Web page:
Hey baseball fans!
It's my first post of 2021 and it's a doozy! Because we are officially in the month when we find out the 2021 Hall of Fame class, it's time to ramp up the Hall of Fame content on Baseball with Matt. With that being said, let's talk about Jeff Kent, who is appearing on the ballot for the eighth time this year. Given his voting percentage of roughly 27% last year, his Cooperstown chances are slim, but he is certainly a Hall of Famer. Here's why:
Jeff Kent has a weird career. Usually, players slow down as they age. Their first decade in baseball is, by and large, much better than their second. That's not the case with Jeff Kent. Much like Paul O'Neill, Kent had a couple of alright seasons in his 20s, but his career really took off in his 30s, specifically as the starting second baseman for the Giants, Astros, and Dodgers. The sheer fact that his career numbers look flipped, with better seasons occurring in the latter half of his career, is probably a huge bias for Hall of Fame voters. But, as I've stated, the accumulation of statistics is what's more important than individual seasons when it comes to Hall of Fame legitimacy, no matter when the bulk of that accumulation took place.
Kent's numbers are more impressive when you consider the fact that he was a second baseman. For a lot of positions, mainly corner infielders and the outfield, defensive positioning isn't that important when considering offensive statistics. But second baseman aren't usually signed to be amazing hitters. Elite defense is required at the position, but elite offense is a competitive advantage that Kent definitely has. For starters, Kent is the all-time leader among second baseman when it comes to homers (377) and third in RBIs (1,518, behind Hall of Fame legends Rogers Hornsby and Nap Lajoie), while his 2,461 career hits rank above Hall of Fame second basemen such as Ryne Sandberg and Bobby Doerr. Then, there are the seasonal averages: a .290 batting average, with 22 homers and 89 RBIs over 17 years, not to mention his .500 career slugging percentage, which only ranks under Hornsby for the category among non-active second basemen.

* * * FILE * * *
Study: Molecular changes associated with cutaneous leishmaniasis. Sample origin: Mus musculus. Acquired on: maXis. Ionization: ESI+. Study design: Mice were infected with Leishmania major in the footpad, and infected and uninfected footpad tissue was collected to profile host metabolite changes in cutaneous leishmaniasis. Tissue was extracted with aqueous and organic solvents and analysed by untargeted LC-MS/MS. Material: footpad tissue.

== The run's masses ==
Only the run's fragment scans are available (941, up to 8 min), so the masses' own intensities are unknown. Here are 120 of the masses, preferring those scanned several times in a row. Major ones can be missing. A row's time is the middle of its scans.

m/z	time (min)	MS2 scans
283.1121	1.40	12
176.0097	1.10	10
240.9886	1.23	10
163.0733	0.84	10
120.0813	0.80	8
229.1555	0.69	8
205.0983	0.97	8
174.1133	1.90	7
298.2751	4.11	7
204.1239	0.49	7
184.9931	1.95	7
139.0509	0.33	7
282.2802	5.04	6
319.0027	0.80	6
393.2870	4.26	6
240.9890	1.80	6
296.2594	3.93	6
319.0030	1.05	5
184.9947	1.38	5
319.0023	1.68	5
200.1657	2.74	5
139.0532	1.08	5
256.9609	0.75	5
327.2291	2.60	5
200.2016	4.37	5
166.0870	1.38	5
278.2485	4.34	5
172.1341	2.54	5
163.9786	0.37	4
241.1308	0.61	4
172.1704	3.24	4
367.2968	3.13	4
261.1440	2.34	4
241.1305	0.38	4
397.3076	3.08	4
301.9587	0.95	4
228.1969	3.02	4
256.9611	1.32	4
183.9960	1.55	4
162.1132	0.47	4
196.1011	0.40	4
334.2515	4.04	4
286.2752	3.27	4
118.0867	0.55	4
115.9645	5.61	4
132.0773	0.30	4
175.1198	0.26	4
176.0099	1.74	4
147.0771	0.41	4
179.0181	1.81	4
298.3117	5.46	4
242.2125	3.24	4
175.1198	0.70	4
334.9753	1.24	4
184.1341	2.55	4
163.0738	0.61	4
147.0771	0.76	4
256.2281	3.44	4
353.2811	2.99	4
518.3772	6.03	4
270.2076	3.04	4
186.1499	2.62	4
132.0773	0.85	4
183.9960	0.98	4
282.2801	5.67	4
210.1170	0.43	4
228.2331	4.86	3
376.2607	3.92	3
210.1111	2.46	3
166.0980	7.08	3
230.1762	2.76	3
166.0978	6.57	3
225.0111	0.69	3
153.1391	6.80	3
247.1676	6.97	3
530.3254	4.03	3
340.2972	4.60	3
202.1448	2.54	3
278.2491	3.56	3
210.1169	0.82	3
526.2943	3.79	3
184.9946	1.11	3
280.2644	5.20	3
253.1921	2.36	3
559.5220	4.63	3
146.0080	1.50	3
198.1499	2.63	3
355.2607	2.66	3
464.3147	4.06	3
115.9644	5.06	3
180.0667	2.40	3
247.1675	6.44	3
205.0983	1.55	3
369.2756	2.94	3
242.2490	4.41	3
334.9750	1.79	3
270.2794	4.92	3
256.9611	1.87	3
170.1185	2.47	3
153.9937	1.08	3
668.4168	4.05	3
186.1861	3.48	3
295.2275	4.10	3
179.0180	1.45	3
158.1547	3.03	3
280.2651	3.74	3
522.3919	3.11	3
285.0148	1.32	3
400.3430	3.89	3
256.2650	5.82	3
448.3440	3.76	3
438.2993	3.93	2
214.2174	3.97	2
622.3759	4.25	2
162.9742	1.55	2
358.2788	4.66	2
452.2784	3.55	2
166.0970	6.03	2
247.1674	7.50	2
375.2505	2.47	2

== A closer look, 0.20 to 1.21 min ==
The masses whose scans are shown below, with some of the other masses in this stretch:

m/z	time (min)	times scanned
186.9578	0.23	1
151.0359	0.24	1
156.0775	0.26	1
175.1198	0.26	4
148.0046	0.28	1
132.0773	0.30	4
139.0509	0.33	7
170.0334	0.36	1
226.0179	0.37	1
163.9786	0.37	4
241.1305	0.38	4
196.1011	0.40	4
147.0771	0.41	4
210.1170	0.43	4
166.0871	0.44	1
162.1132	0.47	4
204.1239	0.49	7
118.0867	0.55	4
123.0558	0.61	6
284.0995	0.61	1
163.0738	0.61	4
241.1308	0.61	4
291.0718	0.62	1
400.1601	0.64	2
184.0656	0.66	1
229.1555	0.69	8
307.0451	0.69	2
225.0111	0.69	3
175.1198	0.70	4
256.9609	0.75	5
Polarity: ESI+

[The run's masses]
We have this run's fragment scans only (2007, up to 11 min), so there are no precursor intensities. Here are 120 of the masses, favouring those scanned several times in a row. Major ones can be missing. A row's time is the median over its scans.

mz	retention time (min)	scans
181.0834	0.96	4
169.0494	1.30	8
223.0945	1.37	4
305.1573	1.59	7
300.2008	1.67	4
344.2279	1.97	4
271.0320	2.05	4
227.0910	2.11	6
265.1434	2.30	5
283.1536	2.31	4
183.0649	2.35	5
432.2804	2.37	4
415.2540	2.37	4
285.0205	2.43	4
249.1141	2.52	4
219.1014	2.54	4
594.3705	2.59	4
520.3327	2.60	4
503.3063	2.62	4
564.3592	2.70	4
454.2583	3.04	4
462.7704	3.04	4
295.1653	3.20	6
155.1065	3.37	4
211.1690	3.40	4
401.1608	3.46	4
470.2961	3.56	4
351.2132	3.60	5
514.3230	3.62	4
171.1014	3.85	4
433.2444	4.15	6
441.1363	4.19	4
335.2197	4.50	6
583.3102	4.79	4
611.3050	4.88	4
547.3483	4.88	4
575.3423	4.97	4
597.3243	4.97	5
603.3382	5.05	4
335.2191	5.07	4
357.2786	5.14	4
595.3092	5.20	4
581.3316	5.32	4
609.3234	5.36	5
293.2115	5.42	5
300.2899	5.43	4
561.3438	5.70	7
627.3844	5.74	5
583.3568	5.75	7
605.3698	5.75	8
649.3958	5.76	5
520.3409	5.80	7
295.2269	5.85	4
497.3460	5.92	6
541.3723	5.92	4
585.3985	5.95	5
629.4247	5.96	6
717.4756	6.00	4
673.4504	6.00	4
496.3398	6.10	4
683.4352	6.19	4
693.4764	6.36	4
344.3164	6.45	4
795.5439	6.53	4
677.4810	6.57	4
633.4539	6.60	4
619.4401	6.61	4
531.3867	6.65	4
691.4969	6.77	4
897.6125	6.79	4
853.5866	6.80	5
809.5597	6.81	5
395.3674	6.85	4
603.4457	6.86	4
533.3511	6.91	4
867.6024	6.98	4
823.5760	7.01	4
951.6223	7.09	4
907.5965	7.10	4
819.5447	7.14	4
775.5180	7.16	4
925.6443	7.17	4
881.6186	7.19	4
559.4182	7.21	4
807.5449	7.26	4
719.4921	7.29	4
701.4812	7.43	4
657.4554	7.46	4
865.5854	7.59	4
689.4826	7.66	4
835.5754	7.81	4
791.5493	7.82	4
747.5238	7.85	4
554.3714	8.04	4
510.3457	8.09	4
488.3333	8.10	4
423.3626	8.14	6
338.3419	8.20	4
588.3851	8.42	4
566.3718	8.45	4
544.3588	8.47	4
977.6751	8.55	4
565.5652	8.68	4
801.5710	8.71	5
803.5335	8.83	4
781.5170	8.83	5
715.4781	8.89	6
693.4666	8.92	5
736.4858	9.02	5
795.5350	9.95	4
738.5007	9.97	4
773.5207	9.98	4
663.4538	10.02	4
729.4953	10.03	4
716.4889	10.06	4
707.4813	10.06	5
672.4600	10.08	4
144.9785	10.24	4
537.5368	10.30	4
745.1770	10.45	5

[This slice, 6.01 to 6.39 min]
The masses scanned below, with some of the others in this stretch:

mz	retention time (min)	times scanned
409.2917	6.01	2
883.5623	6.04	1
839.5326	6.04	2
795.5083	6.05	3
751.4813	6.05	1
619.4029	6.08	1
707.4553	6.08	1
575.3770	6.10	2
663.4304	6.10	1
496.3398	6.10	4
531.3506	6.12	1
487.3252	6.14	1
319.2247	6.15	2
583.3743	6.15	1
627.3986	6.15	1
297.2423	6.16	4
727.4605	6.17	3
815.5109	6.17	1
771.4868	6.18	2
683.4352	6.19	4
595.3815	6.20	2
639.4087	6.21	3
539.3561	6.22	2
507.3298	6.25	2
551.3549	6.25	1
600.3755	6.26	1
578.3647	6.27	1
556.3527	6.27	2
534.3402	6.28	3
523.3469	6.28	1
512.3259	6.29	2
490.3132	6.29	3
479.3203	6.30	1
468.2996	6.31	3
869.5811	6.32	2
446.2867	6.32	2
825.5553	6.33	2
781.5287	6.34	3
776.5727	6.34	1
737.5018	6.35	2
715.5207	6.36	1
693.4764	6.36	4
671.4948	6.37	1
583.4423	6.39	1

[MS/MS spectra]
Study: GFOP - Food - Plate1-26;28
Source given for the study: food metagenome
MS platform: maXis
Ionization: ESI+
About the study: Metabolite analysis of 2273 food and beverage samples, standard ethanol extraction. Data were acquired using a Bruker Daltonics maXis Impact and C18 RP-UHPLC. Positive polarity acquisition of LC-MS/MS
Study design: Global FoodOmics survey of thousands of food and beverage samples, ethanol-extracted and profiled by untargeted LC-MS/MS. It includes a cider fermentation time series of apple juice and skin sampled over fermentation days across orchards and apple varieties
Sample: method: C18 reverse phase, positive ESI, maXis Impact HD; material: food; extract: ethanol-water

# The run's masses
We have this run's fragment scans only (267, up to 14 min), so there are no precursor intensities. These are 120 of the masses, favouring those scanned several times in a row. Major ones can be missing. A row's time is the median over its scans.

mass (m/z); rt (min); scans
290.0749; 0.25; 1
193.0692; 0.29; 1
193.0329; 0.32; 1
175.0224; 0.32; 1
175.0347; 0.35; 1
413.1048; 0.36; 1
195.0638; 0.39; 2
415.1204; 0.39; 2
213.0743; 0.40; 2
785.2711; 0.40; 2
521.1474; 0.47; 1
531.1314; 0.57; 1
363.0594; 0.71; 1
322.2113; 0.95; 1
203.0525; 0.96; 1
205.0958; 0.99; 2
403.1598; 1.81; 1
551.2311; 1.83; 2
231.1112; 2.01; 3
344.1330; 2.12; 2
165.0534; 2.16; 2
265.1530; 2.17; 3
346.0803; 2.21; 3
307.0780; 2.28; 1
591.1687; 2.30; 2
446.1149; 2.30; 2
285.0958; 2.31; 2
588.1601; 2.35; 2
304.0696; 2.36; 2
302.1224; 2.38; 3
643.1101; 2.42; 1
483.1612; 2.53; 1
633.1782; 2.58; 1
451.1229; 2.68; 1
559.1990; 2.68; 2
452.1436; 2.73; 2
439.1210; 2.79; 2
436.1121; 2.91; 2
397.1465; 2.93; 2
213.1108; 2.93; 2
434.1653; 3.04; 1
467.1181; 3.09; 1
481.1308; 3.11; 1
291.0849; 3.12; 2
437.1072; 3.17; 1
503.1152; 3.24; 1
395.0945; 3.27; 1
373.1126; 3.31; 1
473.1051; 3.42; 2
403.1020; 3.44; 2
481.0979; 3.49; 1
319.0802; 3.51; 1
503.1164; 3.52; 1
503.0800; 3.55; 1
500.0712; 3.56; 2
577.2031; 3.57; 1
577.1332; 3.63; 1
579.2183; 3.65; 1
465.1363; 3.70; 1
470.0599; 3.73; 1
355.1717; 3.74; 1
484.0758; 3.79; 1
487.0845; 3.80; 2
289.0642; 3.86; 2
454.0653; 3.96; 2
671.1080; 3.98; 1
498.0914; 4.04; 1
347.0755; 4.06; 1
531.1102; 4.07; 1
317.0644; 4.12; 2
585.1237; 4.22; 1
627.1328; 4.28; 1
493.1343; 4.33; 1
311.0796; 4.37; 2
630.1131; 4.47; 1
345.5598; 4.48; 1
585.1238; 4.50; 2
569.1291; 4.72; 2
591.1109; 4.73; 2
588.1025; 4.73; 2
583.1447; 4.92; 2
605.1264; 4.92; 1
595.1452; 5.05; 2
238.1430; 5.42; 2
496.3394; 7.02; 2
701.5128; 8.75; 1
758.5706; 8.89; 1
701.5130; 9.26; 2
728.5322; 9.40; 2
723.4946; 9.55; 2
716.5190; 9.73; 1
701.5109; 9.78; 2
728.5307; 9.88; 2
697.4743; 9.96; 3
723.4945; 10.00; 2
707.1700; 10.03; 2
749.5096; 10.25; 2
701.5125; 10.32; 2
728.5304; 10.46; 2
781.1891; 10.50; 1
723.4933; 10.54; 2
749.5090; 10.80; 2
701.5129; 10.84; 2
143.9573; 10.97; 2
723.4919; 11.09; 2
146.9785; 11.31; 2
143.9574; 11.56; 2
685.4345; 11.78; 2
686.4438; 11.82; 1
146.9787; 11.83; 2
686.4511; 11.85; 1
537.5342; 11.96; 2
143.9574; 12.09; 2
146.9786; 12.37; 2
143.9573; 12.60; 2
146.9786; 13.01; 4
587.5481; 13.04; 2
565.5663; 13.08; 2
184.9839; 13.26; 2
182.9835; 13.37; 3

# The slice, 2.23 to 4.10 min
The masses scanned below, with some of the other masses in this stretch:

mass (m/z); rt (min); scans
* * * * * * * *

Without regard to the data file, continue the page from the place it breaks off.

And then there are the intangibles. He won the MVP in 2000 and was a pivotal part of the 2002 pennant-winning Giants and the 2004 almost-pennant-winning Astros. I could mention the four All Star Games and four Silver Sluggers, but I don't need awards to determine how good of a second baseman Jeff Kent really was. If I were to sum up Jeff Kent's Hall of Fame candidacy in one sentence (and you really only need one), he was, by far, one of the most powerful second basemen baseball has ever seen, and, for that reason, deserves to be talked about by future generations of baseball fans who use the Hall as a lesson plan. Thanks for reading this post and I hope you enjoyed it. Check back soon for more of "all the buzz on what wuzz."